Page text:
Industry instead of Pharmacy
Pharmaceutics Internship at the Roche Pharma AG
Whoever studies Pharmacy, winds up behind the sales counter of a pharmacy? Not necessarily – since graduates can also apply their knowledge in the industry. You can find out whether this work appeals to you in the pharmaceutics internship. Tobias Steffan and Birgit Ohlinger from Roche Pharma AG present tasks and perspectives.
Dr. Tobias Steffan(39) studied Pharmacy at the Albert Ludwigs University of Freiburg and subsequently received his doctorate at the LMU Munich in the Pharmaceutical Chemistry faculty. After six years at Roche Diagnostics GmbH in Penzberg, he has now been heading Quality Control of Roche Pharma AG in Grenzach for two years.
Birgit Ohlinger(29) first trained as a Pharmaceutical Technical Assistant (PTA) and subsequently likewise studied Pharmacy in Freiburg. In her practical year, she completed a six-month internship at Roche Pharma AG in Grenzach. Since April 2016, she has been working there as a Quality Assurance Manager in the Quality Assurance area.
Which departments can Pharmacists in practical training work in at Roche?
Steffan: The interns can be deployed in our PTQP Release area in four departments – Quality Control, Quality Assurance and in the two so called QP or Release departments, which are responsible for supplying the market and the clinical studies.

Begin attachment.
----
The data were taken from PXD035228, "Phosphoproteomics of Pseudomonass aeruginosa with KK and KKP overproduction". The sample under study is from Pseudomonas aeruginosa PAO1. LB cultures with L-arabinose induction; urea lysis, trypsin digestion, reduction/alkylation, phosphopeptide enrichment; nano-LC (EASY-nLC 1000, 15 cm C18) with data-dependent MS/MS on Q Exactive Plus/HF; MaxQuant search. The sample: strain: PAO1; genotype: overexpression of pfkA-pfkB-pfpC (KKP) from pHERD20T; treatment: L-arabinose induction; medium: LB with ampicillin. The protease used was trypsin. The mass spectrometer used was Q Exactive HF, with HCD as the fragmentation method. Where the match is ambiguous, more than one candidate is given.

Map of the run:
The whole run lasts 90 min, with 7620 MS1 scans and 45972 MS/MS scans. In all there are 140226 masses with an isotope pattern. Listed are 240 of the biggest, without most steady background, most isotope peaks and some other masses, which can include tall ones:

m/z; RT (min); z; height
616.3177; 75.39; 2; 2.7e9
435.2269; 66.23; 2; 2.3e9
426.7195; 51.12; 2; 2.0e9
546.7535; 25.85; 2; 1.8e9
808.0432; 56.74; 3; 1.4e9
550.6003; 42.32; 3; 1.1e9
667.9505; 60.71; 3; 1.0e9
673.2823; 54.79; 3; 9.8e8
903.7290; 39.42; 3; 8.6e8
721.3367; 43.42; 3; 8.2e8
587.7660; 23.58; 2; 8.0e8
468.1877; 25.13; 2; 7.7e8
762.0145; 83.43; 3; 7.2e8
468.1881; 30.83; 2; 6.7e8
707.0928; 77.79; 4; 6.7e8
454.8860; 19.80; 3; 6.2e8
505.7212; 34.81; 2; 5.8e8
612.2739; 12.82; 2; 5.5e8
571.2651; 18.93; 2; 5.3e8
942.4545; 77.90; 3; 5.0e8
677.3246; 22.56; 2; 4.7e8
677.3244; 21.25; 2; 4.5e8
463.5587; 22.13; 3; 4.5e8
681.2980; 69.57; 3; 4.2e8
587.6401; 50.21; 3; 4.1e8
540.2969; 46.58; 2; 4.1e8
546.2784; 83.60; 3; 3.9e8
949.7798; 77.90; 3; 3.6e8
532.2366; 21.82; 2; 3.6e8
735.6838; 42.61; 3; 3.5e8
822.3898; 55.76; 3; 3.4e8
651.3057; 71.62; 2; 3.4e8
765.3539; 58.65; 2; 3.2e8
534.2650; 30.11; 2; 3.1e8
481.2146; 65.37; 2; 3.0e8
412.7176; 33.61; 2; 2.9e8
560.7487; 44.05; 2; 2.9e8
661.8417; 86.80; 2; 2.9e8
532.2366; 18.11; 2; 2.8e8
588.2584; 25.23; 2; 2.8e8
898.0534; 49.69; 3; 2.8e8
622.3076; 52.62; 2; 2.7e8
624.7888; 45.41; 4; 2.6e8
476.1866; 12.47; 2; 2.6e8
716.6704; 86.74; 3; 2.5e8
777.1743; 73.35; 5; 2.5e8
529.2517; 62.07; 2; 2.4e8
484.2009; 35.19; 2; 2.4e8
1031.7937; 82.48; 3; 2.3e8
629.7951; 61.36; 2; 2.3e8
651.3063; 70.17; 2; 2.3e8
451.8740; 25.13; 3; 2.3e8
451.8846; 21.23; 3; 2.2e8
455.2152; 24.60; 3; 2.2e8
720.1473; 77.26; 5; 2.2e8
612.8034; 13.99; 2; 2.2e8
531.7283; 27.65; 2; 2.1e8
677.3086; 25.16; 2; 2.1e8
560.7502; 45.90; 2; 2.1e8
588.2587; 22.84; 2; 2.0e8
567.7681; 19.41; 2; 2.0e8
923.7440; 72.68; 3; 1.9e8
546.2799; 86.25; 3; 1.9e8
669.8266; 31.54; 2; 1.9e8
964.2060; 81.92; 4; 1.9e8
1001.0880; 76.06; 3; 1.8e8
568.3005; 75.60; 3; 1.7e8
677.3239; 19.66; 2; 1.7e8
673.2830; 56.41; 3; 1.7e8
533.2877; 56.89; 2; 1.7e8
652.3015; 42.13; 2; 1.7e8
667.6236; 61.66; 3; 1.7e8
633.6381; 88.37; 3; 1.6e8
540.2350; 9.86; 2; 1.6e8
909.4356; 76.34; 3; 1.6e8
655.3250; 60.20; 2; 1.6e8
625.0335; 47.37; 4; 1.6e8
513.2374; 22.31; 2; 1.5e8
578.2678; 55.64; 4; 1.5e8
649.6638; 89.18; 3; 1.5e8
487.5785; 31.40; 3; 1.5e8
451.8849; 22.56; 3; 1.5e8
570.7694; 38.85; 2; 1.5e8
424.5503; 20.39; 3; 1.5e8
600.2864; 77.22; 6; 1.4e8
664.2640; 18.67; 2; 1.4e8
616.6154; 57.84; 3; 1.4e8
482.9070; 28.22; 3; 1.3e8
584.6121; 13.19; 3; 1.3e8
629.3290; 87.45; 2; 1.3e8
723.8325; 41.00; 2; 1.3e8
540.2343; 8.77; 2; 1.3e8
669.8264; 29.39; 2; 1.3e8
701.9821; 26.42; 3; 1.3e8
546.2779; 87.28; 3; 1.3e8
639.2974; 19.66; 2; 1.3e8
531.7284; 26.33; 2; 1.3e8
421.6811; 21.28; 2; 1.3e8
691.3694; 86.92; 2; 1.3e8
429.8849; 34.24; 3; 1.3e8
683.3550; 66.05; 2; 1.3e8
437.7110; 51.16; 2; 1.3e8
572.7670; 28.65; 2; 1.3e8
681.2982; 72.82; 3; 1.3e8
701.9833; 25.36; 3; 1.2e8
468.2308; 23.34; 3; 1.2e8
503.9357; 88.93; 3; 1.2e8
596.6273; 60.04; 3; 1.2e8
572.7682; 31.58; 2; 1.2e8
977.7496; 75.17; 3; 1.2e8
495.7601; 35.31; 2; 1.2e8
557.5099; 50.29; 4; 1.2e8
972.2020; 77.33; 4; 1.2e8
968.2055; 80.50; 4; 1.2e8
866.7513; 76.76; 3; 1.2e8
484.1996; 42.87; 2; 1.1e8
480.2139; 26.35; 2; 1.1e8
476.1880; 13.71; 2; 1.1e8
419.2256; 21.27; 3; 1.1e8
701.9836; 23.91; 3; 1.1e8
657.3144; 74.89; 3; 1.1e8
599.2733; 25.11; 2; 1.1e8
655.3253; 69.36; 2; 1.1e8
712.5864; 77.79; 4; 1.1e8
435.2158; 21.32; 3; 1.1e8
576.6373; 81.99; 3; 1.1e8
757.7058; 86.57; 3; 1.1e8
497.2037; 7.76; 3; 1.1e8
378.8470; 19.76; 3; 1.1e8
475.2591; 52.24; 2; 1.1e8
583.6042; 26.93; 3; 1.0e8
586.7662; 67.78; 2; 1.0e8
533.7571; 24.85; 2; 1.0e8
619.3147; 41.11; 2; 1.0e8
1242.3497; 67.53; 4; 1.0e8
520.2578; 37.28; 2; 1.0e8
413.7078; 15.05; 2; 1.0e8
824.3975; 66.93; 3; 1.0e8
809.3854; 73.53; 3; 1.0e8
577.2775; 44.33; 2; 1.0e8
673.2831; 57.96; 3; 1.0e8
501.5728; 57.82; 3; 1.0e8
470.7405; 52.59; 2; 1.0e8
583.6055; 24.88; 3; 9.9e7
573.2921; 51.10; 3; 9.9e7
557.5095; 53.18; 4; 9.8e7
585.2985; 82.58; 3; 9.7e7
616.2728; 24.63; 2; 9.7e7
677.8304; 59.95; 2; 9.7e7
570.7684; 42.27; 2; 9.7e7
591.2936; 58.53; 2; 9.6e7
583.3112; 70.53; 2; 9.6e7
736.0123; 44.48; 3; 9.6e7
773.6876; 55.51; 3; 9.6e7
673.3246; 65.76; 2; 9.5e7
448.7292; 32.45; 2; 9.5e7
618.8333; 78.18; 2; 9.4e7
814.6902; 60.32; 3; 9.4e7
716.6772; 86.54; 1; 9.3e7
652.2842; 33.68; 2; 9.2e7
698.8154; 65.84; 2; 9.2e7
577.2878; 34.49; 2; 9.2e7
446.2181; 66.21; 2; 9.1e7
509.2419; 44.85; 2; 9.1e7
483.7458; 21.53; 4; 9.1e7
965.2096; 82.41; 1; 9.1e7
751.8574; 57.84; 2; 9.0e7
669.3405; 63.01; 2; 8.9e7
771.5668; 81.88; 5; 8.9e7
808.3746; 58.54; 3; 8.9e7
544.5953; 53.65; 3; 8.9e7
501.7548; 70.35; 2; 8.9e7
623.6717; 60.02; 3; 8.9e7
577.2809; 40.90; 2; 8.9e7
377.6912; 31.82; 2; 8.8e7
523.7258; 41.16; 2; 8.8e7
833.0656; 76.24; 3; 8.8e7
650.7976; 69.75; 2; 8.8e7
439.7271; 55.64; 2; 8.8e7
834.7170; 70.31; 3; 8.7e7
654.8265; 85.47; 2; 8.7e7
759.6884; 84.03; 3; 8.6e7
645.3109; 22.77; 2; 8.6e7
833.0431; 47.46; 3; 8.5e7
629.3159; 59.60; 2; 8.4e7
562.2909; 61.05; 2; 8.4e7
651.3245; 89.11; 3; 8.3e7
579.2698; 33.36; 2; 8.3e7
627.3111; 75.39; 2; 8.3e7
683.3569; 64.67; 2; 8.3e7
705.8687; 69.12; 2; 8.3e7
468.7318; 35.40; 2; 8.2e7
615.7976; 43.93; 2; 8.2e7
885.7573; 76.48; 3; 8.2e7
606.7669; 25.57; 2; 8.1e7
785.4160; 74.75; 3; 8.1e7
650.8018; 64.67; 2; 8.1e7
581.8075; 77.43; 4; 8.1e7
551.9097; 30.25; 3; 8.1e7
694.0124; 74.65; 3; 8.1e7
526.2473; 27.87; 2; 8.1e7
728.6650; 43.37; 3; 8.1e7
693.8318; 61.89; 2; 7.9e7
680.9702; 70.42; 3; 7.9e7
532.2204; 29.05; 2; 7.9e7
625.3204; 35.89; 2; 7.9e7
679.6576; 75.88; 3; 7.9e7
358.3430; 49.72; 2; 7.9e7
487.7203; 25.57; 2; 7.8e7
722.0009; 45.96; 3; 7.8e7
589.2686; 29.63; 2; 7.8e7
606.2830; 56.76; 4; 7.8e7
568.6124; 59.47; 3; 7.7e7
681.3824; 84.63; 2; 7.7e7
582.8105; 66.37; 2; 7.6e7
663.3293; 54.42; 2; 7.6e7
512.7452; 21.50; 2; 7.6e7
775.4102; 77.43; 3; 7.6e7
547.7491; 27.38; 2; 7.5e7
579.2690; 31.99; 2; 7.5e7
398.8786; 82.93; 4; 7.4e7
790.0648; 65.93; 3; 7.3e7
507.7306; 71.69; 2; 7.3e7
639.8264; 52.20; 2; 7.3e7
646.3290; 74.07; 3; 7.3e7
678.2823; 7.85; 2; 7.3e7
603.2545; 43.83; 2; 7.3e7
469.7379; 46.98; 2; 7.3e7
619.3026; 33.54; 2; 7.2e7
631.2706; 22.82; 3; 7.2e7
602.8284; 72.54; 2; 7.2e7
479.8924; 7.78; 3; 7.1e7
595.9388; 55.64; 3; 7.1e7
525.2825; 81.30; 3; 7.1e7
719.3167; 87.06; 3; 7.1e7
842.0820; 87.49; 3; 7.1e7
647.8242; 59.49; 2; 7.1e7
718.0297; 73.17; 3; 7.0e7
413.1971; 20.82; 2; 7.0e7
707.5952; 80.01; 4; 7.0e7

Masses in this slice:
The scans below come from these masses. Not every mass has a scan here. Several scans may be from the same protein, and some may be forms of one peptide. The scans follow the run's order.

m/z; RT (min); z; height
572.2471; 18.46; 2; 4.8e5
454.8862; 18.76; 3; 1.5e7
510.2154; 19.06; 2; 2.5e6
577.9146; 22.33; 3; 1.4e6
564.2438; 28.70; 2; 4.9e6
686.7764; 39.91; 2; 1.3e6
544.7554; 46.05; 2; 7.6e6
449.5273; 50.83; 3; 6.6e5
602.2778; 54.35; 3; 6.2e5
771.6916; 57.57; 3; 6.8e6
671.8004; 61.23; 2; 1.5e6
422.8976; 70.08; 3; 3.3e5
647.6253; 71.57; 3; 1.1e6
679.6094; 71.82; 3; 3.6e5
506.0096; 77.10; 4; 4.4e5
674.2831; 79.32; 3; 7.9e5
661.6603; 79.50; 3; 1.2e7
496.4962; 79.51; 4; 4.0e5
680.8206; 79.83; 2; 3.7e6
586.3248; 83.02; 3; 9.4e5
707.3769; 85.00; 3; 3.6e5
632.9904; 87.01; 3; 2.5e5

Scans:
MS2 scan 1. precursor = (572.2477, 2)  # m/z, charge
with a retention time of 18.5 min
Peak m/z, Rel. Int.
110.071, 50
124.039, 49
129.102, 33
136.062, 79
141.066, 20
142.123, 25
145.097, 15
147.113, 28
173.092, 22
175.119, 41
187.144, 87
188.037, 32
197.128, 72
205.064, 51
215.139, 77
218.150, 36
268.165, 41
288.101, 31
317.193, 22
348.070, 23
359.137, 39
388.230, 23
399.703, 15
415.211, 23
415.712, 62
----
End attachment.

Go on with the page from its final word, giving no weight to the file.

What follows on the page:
Ohlinger: I completed the second half of my practical year in the department "Pharma Quality Marketed Products". The department is mainly responsible for the release of medications approved for the European market.
What did you do there?
Ohlinger: I primarily supported the Qualified Persons (QPs) in the department by contributing to the creation of response letters for market complaints and preparing assessments of temperature deviations during the transport of goods. Those are queries from pharmacies who want to know whether they can continue to sell a medication despite temperature deviations, for example, during transport.
In addition, I participated in a large global project. It concerned the optimization of a repackaging and release process in Greece. I was responsible for organizing the meetings and telephone conferences with our Greek colleagues, creating presentations and adapting the work instructions.
I really enjoyed this project, because I was entrusted with a lot of responsibility and, through the organization and participation, I received profound
insights into the world of project management. Such experience can, of course, not be had in a public pharmacy.